Lets Talk about Your Soul-Crushing Calendar.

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Every single Sunday morning I ask countless people the american greeting question: “Hey, how are things?”. And ninety nine point nine percent of the time I receive an answer similar to “Man, things are so busy!”. Everyone is so busy. When you look into the eyes of other people you can see the glazed over look of a life that is filled with wall to wall obstacles, appointments and meetings. So many hurdles to wade through from the moment the feet hit the floor until the head finally hits the pillow in exhaustion. Yet we talk about how busy we are with our chests pushed out, as if we were waiting for the medal of american respect to be pinned to our chests because, yes… we are so very busy.

A relative of mine works for a ministry where there are weekly meetings that he has secretly dubbed “busy time”. One by one each person at the table takes their turn spinning tales of busy-ness. Each one greater than the last until they all can smile and affirm together that, yes, they are the busiest people they know.

On the other hand I have far too many conversations after Sunday worship gatherings that are filled with statements like “I just don’t feel close to God” or “I don’t have time to read and study, to meditate and exercise and grow”.

We always seem to have time for everyone else’s needs, but never for our own. We have time to help everyone else build what they want to build, but never time to build ourselves into what we want and need to become.

I have a small phrase that I want to give you. I think it will be a gift to you. And I think this little phrase can change your life. Are you ready? Here we go:

Your calendar is not about what you need to get done, it is about the kind of person that you want to be.

Your calendar should represent the you of your dreams. When I hear the laments of people who are unhappy with who they are right now, the state of their spiritual lives, the mass of chaos that has become their soul, I don’t need to wonder what their calendar for the last 6 months looked like. I already know.

They have been pouring themselves out. For everyone. For friends and family and bosses and co-workers, and even for God. The color coded blocks that pepper their ical like shotgun blasts represent a thousand little pieces of their heart and soul that they are giving away to others. Sometimes out of love, sometimes out of obligation, and sometimes out of fear.

And the blank spaces in their calendar represent the times that, if nothing else comes up, just might be times when they can refill their souls that have been running on fumes for months, if not years. When did it become okay, and even a badge of honor, to wear exhaustion around necks? When did it become acceptable to give the reigns of your life over to the tyranny of the whims of other people?

I made a decision at some point over the last couple of years to stop the madness. And it all started with a question:

What kind of person do you want to be in six months?

And let me follow that up with another question:

Does your calendar represent a movement towards becoming that person?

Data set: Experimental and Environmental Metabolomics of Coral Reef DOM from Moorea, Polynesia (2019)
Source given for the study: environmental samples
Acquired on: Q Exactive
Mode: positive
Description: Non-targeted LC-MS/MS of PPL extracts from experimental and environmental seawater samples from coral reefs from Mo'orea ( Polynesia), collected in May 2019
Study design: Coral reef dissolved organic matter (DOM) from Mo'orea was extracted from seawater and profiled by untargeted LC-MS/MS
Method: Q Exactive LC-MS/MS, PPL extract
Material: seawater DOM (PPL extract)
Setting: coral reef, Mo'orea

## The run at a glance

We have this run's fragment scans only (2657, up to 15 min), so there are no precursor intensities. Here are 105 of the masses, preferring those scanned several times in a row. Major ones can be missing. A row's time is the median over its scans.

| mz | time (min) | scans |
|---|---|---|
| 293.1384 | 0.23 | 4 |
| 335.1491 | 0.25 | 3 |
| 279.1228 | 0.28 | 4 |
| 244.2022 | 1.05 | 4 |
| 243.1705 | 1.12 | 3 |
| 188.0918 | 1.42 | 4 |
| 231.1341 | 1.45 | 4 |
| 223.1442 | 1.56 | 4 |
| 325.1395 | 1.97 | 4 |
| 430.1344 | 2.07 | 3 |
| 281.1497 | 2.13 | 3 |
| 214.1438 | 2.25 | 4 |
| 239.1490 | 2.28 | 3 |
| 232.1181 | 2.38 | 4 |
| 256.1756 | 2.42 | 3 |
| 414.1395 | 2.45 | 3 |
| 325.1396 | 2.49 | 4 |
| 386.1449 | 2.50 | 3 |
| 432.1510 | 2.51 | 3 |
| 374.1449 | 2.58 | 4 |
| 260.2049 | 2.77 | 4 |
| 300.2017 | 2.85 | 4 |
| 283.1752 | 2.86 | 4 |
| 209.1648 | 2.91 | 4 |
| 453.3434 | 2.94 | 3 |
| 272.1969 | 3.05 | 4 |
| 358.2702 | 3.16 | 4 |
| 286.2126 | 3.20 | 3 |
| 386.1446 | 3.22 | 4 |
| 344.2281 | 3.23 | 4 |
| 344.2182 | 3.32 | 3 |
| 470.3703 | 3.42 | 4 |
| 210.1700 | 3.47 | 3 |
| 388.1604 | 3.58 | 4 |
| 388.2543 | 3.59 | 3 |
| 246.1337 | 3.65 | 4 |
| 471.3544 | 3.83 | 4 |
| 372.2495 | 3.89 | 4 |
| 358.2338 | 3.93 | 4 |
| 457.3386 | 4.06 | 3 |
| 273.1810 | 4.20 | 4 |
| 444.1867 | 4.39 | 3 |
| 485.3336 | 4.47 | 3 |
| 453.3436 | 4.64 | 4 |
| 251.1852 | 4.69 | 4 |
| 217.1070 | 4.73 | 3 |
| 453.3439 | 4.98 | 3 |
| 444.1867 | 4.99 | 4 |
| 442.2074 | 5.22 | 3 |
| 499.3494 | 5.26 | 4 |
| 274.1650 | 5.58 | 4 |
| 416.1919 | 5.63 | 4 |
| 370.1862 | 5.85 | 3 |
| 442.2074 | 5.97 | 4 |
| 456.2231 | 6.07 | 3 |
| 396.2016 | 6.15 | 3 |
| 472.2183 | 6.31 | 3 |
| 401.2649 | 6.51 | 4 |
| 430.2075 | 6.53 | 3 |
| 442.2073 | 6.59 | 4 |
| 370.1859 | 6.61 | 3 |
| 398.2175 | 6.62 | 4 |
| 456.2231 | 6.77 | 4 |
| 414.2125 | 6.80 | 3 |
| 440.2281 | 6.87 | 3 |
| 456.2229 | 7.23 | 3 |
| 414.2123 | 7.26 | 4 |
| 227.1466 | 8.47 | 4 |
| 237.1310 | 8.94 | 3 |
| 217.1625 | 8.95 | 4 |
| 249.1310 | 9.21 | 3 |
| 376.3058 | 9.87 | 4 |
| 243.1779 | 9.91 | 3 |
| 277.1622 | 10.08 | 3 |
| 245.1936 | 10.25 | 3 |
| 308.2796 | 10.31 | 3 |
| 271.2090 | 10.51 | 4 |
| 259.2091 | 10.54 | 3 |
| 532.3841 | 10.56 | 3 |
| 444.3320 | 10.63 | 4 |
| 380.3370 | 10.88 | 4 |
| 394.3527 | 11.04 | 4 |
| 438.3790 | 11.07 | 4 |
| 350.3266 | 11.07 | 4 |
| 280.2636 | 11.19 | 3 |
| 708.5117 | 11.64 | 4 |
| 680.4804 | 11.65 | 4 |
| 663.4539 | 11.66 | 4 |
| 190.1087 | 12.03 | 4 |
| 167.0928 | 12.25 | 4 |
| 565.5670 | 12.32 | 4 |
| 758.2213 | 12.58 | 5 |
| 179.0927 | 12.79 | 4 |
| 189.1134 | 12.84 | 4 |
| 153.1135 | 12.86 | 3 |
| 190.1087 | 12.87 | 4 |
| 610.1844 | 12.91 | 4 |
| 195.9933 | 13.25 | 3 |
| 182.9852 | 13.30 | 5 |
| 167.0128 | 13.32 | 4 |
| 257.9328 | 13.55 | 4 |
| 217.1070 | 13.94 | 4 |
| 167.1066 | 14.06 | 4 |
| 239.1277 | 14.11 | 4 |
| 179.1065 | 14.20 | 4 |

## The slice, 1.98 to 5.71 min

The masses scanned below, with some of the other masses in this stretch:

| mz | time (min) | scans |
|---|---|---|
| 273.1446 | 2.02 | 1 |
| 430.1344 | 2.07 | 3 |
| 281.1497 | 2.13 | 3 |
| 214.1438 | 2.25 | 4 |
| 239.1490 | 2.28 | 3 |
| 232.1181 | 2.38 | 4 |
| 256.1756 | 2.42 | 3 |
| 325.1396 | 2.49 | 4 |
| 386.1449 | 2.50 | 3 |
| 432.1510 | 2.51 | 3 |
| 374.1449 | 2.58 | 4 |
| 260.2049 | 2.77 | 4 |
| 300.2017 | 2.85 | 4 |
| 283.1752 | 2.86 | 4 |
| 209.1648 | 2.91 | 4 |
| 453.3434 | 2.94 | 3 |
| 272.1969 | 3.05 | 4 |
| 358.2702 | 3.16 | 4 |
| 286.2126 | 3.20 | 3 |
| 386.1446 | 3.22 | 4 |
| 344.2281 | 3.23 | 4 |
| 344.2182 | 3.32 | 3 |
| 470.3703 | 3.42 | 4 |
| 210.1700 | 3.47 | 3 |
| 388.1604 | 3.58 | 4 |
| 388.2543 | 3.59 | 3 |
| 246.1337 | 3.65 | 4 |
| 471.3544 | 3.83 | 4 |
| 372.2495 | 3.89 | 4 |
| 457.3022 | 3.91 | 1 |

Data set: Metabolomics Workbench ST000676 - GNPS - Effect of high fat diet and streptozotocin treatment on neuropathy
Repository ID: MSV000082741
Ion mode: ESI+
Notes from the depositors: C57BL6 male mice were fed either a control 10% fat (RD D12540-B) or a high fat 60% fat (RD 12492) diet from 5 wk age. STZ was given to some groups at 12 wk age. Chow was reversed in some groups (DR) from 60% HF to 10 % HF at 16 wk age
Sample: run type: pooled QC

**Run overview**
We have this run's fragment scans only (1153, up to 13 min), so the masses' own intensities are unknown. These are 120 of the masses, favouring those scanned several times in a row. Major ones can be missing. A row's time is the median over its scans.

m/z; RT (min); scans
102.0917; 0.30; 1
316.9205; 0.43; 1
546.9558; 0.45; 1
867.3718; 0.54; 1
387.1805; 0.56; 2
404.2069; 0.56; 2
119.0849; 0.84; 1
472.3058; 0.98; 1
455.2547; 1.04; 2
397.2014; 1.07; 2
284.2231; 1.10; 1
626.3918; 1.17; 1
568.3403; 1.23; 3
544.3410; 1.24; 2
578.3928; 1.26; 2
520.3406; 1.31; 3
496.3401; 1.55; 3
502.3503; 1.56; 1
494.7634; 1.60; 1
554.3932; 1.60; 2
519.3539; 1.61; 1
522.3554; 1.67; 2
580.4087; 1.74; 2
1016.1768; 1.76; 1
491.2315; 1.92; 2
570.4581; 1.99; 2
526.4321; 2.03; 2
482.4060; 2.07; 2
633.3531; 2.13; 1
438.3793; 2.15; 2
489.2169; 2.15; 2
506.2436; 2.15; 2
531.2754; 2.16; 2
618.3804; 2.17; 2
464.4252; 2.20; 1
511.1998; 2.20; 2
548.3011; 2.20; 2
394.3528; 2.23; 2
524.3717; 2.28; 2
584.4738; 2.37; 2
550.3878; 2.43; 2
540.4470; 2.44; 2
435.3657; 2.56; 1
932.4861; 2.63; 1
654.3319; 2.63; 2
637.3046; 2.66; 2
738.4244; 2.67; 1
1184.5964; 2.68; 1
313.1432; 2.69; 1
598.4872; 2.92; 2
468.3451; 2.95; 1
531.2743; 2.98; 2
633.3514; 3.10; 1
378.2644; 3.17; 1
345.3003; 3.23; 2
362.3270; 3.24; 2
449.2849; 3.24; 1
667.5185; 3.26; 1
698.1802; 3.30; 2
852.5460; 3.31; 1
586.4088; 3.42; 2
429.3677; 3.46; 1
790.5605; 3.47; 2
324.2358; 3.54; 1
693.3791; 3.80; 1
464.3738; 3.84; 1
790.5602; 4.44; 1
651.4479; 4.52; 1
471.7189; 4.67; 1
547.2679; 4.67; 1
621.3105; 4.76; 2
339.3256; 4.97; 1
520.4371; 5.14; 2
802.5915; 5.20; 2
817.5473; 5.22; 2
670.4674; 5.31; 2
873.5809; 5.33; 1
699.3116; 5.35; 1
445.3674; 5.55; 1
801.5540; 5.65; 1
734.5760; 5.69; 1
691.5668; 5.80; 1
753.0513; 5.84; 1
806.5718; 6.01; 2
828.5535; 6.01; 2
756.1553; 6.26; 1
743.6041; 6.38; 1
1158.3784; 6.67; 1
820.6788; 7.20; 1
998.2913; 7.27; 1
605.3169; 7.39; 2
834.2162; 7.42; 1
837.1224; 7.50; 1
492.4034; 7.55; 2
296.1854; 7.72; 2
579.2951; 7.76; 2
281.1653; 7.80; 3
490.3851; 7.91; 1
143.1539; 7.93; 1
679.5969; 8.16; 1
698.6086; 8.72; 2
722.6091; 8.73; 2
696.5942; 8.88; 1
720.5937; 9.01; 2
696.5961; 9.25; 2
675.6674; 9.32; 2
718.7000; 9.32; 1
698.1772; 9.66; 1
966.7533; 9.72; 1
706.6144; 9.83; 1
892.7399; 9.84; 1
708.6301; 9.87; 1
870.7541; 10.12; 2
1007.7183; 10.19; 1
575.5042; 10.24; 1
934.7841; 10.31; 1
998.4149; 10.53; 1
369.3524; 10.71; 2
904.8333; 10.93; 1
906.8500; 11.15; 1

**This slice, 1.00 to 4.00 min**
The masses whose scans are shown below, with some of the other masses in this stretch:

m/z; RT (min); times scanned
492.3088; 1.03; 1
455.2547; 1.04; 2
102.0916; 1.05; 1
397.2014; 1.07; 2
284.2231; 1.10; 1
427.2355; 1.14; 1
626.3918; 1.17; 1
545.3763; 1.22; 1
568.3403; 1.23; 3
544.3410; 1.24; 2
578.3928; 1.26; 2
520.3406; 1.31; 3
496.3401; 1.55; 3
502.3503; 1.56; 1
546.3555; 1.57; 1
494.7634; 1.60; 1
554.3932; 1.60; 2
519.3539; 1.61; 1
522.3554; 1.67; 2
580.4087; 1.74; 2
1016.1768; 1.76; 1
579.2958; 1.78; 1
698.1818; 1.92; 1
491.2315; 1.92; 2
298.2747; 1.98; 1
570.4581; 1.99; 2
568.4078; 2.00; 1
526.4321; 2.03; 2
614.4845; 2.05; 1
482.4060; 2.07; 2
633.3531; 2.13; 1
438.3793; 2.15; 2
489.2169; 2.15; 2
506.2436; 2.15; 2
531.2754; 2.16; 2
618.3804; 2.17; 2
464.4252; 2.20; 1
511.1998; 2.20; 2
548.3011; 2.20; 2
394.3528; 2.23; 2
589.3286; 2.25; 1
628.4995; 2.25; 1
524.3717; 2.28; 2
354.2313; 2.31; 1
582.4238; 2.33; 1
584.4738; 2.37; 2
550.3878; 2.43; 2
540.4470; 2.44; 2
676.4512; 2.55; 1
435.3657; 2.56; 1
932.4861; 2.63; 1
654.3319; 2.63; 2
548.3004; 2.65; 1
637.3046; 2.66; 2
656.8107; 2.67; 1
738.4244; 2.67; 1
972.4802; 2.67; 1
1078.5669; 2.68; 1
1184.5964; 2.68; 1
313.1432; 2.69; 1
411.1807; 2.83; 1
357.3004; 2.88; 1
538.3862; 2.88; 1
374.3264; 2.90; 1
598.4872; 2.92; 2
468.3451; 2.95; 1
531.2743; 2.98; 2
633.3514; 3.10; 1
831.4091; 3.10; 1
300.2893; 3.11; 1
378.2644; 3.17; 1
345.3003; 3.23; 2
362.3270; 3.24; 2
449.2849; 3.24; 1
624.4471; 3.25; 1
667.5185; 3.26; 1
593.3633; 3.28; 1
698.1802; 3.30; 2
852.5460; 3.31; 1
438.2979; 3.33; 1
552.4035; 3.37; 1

If not, you need to delete it and start over.

You see, your life shouldn’t be found in the blank spaces. Your personal growth and health should be first and foremost laid out in the boldest colors. And they should be locked in and immoveable.

Open your calendar today and ask yourself a couple of questions:

Do you want a better prayer life? Yes? Then show me exactly where on your calendar you have designated time for prayer, for reading books on prayer, for praying with others.

Do you want to have a deeper understanding of theology and spirituality? Show me where on your calendar you have designated times for reading, for meeting with your pastor or elders, or for taking classes on those particular subjects.

Do you want to have a better marriage? A deeper and more active sex life? A more intimate relationship with your spouse? So when were you planning on pursuing them? If you are just waiting for things to happen, you are forgetting that you are already struggling to find time for yourself and your God… weren’t those things just supposed to “happen” as well?

How about rest? Is vacation an afterthought? Are you putting money away every week in order to go to the mountains or the ocean and fill yourself up? Or are you just hoping that you will stumble into some extra days off and then struggle to stressfully scrape up some cash to do so? You don’t really believe that you will come back filled up when you stressed over money the entire time, do you?

Six months from now you will be someone else. And it’s your choice who that person will be.

If you don’t tell your time how it will be spent, then other people will. I promise you. Do you know why? Because you have no reason to say no. Your calendar is wide open, and your achilles heal is exposed. But your defense mechanism is the simple phrase: “I’m sorry, my calendar is booked at that time”.

One thing that I have noticed is that no one ever questions the calendar. If you tell them “I will be playing candyland with my daughter”, they will become irritated at your lack of commitment to whatever it is that they deem important. BUT, if your reply is “The Calendar is booked”  then there is no questions. The calendar is gospel to them, because they are busy, and busyness is honorable. Candyland is not.

So may your calendar reflect your sanctification. Your movement towards a life that reflects Jesus. The desires of your heart to live a meaningful life. To learn, to love, to grow, and to build a life that is filled with grace and peace.

Your calendar is not a reflection of what you need to get done. It is a well lit path towards kind of person that you will become. So fill ‘er up.